A roofer role model should be someone the average contractor can relate to.

Finding good role models can be tough and finding roofing role models is no exception to the rule. What should a roofing contractor role model look like? A lot of trucks? Maybe a second-generation son who attended Harvard and now has turned Dad’s business to a powerhouse? I think not. A roofer role model should be someone the average contractor can relate to – an honest, hard working person who has carved out some success in the world of nails and squares. For 2001, I would like to focus on stories where success is real and as readers you can see yourself obtaining the same goals.

Just Your Average Roofer

The beginning of a networking group can be an unfamiliar and somewhat nerve-wracking experience. We limit the size to 12 contractors, and many first year groups start with six or eight. At the working dinner, the group reminds me of schoolboys in the principal’s office: each nervous and each different, yet bound by similar stories and circumstance. All are overworked and isolated. Most are underpaid and misunderstood by family, friends, employees and their community.

Taking it all in and occasionally letting his wit and charm sneak out, Bud Fogleman sat there like a fish out of water. He was a roofer, ponytail and all. He broke everyone up at dinner by commenting that he did not even know he was a redneck until Jeff Foxworthy came on TV.

Bud was born and raised in the central hills of upstate Pennsylvania in a town called Mifflintown. His area is a rural community of four counties with a population of 231,000. The average income is $25, 934 and the average house value is $58,950. Brett Ruiz, one of the other PROSULT roofers in Bud’s networking group, visited Bud and put it this way: “We went to the country club to eat. It was the first country club where I saw a sign over the urinal asking members not to spit tobacco juice into the basin.”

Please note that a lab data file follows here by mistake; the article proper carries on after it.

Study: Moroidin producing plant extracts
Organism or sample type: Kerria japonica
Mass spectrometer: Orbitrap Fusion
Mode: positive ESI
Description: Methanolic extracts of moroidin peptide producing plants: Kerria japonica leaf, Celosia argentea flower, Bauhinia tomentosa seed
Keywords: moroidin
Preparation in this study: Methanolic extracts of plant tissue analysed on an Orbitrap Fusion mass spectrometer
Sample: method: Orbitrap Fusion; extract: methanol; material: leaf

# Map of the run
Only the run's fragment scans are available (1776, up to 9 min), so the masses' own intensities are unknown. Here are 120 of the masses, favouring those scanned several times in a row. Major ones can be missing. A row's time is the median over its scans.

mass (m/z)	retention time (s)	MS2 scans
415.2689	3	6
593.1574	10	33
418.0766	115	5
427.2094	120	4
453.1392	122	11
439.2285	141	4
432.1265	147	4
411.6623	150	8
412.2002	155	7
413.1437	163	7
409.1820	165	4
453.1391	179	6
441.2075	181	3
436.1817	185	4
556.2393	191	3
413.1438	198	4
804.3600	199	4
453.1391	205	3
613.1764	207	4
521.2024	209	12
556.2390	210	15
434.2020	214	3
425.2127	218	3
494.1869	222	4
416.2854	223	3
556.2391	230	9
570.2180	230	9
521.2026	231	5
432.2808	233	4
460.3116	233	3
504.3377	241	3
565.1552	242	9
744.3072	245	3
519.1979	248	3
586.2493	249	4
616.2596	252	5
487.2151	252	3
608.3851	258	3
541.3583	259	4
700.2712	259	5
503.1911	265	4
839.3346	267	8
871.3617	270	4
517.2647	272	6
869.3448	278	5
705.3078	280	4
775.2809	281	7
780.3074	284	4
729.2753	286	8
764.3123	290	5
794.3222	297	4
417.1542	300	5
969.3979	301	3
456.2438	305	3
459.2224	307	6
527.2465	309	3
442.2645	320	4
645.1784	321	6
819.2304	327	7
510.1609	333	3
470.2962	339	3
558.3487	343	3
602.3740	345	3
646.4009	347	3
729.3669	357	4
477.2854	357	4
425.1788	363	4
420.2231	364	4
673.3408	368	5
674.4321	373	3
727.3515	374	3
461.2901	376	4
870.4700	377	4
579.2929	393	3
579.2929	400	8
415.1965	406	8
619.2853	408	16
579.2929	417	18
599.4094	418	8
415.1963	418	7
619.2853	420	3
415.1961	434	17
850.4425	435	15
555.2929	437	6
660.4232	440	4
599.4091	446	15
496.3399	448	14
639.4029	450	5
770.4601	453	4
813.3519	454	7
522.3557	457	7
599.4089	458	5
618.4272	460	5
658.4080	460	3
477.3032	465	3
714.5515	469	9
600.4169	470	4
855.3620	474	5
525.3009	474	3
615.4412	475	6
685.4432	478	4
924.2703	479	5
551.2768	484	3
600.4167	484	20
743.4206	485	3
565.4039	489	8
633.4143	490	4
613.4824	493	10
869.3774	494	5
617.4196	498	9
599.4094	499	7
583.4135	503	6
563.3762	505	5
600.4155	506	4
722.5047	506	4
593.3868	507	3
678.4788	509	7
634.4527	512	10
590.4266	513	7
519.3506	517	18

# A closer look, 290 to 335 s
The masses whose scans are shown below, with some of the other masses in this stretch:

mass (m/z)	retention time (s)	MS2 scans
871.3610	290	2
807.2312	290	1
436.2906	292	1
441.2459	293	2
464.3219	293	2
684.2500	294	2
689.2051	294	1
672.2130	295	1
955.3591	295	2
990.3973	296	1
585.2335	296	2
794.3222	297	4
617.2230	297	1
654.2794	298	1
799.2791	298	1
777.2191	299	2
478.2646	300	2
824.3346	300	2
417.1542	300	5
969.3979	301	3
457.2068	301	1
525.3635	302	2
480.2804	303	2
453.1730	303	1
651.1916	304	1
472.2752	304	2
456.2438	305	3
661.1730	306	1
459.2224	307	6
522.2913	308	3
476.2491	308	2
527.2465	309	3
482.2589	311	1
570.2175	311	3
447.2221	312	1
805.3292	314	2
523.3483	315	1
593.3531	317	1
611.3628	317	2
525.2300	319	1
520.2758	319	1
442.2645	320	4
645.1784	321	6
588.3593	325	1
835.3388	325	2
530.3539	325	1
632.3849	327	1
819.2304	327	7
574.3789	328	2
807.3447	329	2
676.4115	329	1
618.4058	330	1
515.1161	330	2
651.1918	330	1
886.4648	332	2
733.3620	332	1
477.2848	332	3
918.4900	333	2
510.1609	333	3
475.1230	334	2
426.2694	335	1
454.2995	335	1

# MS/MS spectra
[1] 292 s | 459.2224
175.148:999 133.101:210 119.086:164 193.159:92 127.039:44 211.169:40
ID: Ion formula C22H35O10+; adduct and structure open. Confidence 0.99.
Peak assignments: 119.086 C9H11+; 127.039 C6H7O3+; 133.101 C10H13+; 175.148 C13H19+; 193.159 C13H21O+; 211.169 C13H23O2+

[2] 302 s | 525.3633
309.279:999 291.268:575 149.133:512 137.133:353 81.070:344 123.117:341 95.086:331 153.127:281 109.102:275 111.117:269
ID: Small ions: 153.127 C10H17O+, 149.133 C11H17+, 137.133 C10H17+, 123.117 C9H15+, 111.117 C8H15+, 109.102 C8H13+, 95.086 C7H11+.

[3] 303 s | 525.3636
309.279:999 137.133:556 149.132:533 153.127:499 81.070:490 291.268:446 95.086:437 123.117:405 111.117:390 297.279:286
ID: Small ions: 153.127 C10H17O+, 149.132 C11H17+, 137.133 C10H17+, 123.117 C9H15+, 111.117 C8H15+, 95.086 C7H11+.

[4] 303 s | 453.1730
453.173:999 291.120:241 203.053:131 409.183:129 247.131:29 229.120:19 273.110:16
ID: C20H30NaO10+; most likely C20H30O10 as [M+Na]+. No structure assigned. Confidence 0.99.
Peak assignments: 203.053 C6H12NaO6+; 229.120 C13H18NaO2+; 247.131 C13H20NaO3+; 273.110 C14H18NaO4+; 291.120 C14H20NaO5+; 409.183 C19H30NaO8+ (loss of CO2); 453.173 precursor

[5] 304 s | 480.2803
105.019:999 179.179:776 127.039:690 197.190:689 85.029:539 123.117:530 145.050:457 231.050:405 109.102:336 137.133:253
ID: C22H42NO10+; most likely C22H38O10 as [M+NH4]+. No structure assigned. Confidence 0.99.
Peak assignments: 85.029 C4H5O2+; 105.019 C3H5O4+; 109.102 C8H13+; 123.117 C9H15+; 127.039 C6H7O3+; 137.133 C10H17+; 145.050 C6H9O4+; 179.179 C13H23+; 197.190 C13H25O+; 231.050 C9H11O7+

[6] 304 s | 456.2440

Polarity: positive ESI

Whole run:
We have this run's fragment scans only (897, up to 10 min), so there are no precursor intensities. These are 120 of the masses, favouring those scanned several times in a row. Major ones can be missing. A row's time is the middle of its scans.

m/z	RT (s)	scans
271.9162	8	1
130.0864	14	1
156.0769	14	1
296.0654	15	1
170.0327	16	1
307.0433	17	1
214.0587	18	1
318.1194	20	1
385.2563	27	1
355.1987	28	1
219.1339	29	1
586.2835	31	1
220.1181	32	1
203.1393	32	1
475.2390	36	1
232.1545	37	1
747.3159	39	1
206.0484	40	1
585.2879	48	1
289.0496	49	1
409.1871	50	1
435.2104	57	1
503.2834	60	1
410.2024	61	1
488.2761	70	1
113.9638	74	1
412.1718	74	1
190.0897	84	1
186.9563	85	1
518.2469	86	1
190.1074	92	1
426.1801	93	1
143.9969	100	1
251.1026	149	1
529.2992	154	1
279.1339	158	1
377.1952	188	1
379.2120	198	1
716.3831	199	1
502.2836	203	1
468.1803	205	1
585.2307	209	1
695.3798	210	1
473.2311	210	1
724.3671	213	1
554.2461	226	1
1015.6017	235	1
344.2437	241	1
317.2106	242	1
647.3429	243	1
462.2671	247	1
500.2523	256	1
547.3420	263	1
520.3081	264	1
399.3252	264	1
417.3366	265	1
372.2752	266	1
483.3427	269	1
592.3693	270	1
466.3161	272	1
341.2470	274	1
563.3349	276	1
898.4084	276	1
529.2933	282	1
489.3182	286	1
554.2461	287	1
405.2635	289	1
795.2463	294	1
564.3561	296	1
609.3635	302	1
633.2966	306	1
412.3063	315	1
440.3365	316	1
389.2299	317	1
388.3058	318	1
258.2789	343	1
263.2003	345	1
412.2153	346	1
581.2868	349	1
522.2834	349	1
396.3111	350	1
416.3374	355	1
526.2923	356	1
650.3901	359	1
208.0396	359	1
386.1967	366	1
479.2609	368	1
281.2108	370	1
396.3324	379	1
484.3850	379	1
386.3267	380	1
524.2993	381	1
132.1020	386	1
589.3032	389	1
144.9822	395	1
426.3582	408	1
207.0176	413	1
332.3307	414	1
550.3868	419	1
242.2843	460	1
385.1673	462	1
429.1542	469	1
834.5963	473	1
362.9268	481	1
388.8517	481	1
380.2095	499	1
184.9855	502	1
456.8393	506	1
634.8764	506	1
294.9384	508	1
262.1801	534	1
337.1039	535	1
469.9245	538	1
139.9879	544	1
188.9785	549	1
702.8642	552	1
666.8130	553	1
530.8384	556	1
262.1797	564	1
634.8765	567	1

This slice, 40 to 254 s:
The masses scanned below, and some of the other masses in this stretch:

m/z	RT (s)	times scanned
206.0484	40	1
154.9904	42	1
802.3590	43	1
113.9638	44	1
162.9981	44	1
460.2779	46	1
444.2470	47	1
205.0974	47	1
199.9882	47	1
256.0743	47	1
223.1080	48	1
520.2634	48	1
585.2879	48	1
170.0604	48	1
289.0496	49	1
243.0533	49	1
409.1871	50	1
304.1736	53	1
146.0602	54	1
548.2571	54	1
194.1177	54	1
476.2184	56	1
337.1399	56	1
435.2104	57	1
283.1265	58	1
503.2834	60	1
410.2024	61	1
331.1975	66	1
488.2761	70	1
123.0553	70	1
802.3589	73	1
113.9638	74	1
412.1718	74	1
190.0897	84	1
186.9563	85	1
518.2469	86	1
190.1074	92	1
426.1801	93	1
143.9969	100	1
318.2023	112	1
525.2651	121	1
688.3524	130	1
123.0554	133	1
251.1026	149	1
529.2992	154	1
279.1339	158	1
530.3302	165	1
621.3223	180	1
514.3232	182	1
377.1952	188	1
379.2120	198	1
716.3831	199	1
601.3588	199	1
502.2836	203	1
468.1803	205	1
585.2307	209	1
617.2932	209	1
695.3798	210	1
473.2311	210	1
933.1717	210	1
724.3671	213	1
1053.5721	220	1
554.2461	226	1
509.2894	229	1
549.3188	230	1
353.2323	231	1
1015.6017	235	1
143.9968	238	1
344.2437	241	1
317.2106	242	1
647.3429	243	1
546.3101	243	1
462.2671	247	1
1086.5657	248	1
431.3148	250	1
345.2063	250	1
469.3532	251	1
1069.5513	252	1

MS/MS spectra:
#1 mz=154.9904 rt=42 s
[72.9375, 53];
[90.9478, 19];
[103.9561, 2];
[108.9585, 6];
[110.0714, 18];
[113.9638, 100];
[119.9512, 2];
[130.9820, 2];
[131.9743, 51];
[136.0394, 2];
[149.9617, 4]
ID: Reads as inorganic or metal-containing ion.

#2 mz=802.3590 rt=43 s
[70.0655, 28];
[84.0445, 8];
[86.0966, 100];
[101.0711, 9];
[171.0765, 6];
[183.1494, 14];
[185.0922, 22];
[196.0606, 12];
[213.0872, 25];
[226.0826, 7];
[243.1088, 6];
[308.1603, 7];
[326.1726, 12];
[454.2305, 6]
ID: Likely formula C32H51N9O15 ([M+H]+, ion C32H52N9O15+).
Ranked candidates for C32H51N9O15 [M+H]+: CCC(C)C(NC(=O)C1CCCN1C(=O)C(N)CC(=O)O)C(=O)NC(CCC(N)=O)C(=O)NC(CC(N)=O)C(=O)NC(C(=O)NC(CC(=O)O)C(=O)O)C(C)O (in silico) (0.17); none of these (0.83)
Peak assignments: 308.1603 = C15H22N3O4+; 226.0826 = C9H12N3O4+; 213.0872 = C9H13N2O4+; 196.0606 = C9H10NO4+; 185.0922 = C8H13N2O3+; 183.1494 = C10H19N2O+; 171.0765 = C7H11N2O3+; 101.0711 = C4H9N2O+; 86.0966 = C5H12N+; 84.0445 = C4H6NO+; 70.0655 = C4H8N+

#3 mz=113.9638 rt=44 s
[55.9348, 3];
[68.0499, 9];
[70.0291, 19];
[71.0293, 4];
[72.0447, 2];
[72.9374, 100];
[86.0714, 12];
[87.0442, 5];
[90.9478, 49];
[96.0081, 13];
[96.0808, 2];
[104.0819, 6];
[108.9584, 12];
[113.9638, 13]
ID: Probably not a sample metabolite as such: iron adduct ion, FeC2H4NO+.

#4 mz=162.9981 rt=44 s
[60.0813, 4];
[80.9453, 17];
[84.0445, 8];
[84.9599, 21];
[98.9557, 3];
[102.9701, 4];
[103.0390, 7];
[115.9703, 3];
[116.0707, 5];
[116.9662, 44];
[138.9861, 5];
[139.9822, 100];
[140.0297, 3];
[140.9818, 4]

Bud grew up on a farm with two chicken houses for family income. He hated farming and went to school to become an auto mechanic. He found a job as an outside salesperson for NAPA auto parts, then as a mechanic and on through a series of auto-related jobs. His family also has a rural mail route. During a slow period, he was laid off and found that doing construction work was more fun. Gradually, Fogleman Roofing was born. Bud is happily married and has a wife and two children.

Bud’s Key to Success

n one year, Bud went from struggling to make a living and being in debt, to being almost debt-free, making good money and supporting his family. I asked Bud to share what helped him with this turnaround. Bud’s comments are as follows:

  • I watched my numbers. I saw where I was losing money and stopped doing it. I really had never focused on job costing. I was doing all kinds of work. My ego and positive attitude told me I could do it, when in reality, the harder I worked the more money I lost. The first rule that worked for me was to eliminate the losers and learn to say no.

  • I saved time on my sales calls by adding a used laptop, a custom estimating package and a printer in my pickup. This also raised my company’s level of professionalism and eliminated the potential for costly math errors. While this did not happen overnight, it did play a major role in turning my company from Bud the roofer to Bud the businessman.